Your Cart is Empty

The Most Important Spec in Electric Guitar Pickups: Induction!

by vaughn skow March 30, 2018 2 min read

The Most Important Spec in Electric Guitar Pickups: Induction/Inductance (the active form of induction)!

Ta-DA!  We've reached the end of our discussion on electric guitar specs.  Please read parts one and two if you haven't already.   At this point you know that the typical electrical guitar pickup is a magnetic induction device, so naturally the amount of actual INDUCTION generated is a specification of utmost importance.  No, it's not Resistance (again see the last blog).  Unlike the somewhat messy resistance spec, induction/inductance is really quite straight forward, let's talk about it!

What Henrys Induction means electric guitar pickups

As an inductor, the induction spec does the best job of telling us how "hot" a pickup will be, and to a lesser extent it's tone.  That's why I get so darn riled up over the fact that most guitar pickup manufacturers don't even LIST a pickups inductance ... but DO list the nearly worthless RESISTANCE spec!  Inductance is usually measured in Henrys (H), named after Joseph Henry (1797–1878), the American scientist who discovered electromagnetic induction independently of and at about the same time as Michael Faraday (1791–1867) in England.  Yea, it's always cool to discover a physical principal and name it after yourself :-)

What's so cool about the induction spec is that it can always be used to compare the output two magnetic pickups, regardless of the materials or other specs of the given pickups.  Unlike all other specs on a magnetic pickup, the Induction spec is all inclusive.  While the resistance will measure the same regardless of if there even IS any magnetic field, and the magnetic charge will remain the same regardless of the resistance of the coil wire ... Induction takes it ALL in!  As a matter of fact, the induction even takes into account things you might not have ever considered ... like the material of the pickups base/frame and it's cover, if present.  Why did Leo put a base-plate on the bottom of his Tele Bridge pickup, or metal claws around his Jaguar pickups?  To increase induction ... and thereby increasing bold output!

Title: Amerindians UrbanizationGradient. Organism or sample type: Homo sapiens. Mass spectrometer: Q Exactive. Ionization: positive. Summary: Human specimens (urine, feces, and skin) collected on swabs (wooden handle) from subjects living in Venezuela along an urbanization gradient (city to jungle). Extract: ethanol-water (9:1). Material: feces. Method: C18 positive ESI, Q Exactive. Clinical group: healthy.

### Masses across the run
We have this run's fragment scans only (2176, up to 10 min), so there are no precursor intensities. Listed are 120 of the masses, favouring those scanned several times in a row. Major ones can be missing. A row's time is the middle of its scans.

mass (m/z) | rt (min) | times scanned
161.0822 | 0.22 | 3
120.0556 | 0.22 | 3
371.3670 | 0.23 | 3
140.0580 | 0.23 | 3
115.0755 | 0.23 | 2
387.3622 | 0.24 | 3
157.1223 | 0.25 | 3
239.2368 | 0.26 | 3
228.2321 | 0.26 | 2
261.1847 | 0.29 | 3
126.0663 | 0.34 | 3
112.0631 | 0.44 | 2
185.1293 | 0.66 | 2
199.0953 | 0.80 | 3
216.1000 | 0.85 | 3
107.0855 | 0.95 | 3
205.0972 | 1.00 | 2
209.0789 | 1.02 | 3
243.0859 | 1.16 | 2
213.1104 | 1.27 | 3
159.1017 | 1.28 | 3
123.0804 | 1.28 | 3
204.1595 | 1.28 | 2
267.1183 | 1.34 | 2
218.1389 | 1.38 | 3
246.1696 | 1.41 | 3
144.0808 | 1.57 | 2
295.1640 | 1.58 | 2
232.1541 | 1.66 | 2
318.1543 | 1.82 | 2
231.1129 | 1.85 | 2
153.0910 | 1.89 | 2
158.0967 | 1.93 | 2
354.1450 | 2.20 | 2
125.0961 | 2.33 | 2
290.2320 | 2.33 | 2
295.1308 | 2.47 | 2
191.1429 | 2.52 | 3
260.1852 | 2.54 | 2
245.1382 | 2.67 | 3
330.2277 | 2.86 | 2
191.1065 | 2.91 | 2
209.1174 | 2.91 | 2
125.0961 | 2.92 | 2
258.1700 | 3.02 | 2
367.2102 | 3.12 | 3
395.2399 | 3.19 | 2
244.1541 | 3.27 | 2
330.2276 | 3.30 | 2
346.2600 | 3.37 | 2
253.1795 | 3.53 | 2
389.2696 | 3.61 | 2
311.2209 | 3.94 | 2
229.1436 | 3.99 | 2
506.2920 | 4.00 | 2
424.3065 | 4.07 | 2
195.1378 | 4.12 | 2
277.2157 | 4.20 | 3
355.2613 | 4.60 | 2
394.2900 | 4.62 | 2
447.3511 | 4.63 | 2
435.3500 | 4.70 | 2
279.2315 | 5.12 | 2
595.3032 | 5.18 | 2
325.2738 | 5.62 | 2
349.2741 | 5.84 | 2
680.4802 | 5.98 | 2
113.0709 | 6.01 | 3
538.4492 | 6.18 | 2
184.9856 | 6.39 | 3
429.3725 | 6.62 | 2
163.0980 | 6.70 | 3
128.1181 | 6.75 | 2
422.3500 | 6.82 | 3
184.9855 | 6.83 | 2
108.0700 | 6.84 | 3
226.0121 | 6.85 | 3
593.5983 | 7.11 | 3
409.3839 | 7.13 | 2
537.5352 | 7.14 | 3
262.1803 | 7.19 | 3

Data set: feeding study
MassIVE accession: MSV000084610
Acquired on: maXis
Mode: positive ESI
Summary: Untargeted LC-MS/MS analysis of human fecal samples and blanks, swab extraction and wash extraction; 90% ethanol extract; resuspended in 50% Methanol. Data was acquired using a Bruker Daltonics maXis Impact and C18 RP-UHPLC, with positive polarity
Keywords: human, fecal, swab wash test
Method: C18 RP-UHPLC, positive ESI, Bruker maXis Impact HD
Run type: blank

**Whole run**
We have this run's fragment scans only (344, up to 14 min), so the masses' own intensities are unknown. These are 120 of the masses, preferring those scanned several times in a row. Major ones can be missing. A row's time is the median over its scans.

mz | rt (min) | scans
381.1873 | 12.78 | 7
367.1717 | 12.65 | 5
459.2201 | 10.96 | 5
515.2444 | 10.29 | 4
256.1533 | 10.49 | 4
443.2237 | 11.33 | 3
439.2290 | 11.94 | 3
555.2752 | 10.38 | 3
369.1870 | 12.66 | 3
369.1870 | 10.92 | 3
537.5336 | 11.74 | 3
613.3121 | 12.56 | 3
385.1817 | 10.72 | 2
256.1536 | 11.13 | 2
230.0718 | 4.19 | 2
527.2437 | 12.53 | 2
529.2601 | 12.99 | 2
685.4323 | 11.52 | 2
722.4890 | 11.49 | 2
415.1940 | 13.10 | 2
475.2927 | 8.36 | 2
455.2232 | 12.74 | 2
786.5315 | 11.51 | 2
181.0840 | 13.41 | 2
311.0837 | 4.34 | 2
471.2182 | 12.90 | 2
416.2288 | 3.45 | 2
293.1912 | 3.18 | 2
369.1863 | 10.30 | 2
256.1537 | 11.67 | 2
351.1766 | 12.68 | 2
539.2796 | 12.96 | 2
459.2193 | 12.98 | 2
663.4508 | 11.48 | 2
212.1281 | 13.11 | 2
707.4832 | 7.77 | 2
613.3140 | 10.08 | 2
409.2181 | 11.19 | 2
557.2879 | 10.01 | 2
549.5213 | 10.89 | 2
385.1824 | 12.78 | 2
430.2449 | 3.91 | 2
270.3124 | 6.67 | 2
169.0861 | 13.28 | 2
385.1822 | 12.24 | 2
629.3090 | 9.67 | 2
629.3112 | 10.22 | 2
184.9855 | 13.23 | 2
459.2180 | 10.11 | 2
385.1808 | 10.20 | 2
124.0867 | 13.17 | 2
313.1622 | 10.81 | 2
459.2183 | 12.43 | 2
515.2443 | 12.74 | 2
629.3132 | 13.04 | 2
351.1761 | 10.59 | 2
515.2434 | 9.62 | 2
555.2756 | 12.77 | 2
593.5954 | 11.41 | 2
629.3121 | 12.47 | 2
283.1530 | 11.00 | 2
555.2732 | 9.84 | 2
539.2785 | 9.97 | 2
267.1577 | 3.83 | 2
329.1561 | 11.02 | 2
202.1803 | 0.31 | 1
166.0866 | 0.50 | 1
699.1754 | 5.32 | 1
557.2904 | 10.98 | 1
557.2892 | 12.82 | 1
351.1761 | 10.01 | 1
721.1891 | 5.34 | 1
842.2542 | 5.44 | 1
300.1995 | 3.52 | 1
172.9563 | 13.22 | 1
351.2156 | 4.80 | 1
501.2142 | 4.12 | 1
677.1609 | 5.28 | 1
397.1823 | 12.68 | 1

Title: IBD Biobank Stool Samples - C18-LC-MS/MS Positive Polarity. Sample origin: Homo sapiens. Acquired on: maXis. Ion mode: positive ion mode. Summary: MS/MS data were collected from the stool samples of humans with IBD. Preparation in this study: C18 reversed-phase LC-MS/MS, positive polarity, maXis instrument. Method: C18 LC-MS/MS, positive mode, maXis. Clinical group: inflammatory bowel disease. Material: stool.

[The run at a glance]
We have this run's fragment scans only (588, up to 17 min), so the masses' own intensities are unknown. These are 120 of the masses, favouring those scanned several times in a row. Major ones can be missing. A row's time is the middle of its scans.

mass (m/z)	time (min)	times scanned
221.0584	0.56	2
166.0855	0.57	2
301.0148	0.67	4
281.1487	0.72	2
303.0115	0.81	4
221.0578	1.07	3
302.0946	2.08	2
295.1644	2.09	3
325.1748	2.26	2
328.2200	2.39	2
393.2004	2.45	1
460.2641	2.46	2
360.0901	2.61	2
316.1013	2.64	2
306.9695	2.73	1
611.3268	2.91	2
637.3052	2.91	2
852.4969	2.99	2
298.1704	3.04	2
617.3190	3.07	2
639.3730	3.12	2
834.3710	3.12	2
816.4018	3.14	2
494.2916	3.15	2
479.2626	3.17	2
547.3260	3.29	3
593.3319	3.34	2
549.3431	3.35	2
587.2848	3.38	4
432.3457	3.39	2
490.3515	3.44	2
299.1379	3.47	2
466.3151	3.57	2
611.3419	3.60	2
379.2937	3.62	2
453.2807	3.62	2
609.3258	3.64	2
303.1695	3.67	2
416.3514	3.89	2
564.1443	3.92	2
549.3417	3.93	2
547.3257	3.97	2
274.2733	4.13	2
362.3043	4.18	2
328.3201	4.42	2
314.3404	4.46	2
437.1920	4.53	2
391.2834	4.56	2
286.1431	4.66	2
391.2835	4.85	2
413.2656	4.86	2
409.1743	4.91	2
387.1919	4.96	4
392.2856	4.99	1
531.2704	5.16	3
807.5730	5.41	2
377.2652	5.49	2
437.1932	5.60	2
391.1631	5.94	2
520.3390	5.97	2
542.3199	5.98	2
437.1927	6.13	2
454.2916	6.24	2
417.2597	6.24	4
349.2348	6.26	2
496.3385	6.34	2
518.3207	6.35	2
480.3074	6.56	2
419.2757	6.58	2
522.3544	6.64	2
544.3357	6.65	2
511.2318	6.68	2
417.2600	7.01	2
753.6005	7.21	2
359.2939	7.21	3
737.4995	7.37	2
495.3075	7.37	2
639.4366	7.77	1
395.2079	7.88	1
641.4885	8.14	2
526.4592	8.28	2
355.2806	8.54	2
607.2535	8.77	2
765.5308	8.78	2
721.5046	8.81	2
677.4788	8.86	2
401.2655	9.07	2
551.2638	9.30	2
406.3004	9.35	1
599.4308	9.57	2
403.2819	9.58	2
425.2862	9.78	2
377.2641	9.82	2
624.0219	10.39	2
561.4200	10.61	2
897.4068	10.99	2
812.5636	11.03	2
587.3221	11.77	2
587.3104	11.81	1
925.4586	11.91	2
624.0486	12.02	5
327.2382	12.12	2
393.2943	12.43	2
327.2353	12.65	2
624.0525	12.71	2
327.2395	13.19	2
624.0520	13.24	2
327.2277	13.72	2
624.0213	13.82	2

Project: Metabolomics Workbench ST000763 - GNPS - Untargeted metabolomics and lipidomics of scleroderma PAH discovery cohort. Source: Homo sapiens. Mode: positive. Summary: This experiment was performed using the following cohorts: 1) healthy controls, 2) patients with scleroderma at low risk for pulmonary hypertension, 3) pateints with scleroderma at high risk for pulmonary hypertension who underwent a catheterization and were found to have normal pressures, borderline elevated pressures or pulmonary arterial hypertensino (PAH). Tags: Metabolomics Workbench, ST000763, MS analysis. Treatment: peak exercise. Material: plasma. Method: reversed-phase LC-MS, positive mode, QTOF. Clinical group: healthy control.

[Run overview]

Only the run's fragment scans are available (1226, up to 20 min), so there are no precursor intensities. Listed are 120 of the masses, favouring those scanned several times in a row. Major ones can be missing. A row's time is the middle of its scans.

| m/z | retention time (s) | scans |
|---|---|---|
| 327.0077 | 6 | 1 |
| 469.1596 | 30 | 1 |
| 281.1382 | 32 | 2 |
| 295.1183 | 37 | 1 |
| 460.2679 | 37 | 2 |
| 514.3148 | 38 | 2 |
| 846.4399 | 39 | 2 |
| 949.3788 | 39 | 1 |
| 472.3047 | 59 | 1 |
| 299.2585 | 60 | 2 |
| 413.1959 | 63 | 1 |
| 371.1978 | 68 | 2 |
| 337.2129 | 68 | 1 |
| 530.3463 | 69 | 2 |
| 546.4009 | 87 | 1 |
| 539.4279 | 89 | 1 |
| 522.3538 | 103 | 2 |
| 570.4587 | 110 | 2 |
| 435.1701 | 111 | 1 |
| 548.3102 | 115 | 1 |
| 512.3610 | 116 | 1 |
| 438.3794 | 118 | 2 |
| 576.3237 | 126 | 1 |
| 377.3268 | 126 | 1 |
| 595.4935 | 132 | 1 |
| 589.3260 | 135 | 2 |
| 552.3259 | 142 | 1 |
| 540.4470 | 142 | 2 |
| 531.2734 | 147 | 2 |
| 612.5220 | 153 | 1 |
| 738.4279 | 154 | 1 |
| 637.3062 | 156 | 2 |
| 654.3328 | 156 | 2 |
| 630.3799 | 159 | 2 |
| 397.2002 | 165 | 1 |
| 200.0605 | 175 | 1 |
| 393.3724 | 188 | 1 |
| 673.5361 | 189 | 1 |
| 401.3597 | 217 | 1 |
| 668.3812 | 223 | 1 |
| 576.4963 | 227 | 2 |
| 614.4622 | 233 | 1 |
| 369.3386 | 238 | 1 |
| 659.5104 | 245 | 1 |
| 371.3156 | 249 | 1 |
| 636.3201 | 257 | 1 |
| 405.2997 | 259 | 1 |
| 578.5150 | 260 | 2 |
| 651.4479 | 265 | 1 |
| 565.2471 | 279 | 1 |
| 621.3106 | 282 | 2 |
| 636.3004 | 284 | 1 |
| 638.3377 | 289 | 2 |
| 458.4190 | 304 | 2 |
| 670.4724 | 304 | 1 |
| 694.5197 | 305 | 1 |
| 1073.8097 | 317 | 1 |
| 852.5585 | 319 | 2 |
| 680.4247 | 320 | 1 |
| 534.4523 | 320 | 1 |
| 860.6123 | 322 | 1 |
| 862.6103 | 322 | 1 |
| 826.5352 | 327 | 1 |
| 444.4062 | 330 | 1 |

Yep, I purposely said "bold" output, because with higher induction comes not only more output, but also a bigger, bolder, fatter tone.  As I mentioned last week in part two of this series, all things audio follow a logarithmic scale, not linear ... so as in resistance, you eventually hit the wall of diminishing returns where induction is concerned.  But please do remember this: induction will always tell you the output and tone of a pickup, regardless of the other specs and the materials the pickup is made of.

The bullet points here are terribly brief and to the point:

  • Higher induction/inductance means more output and a bigger, bolder tone.

  • Lower induction/inductance means a lower output and a thinner, weaker tone.

  • The inductance numbers can be directly compared across ALL makes and models of pickups!

Yep, inductance is the ULTIMATE guitar pickup comparison tool!

Leave a comment

Comments will be approved before showing up.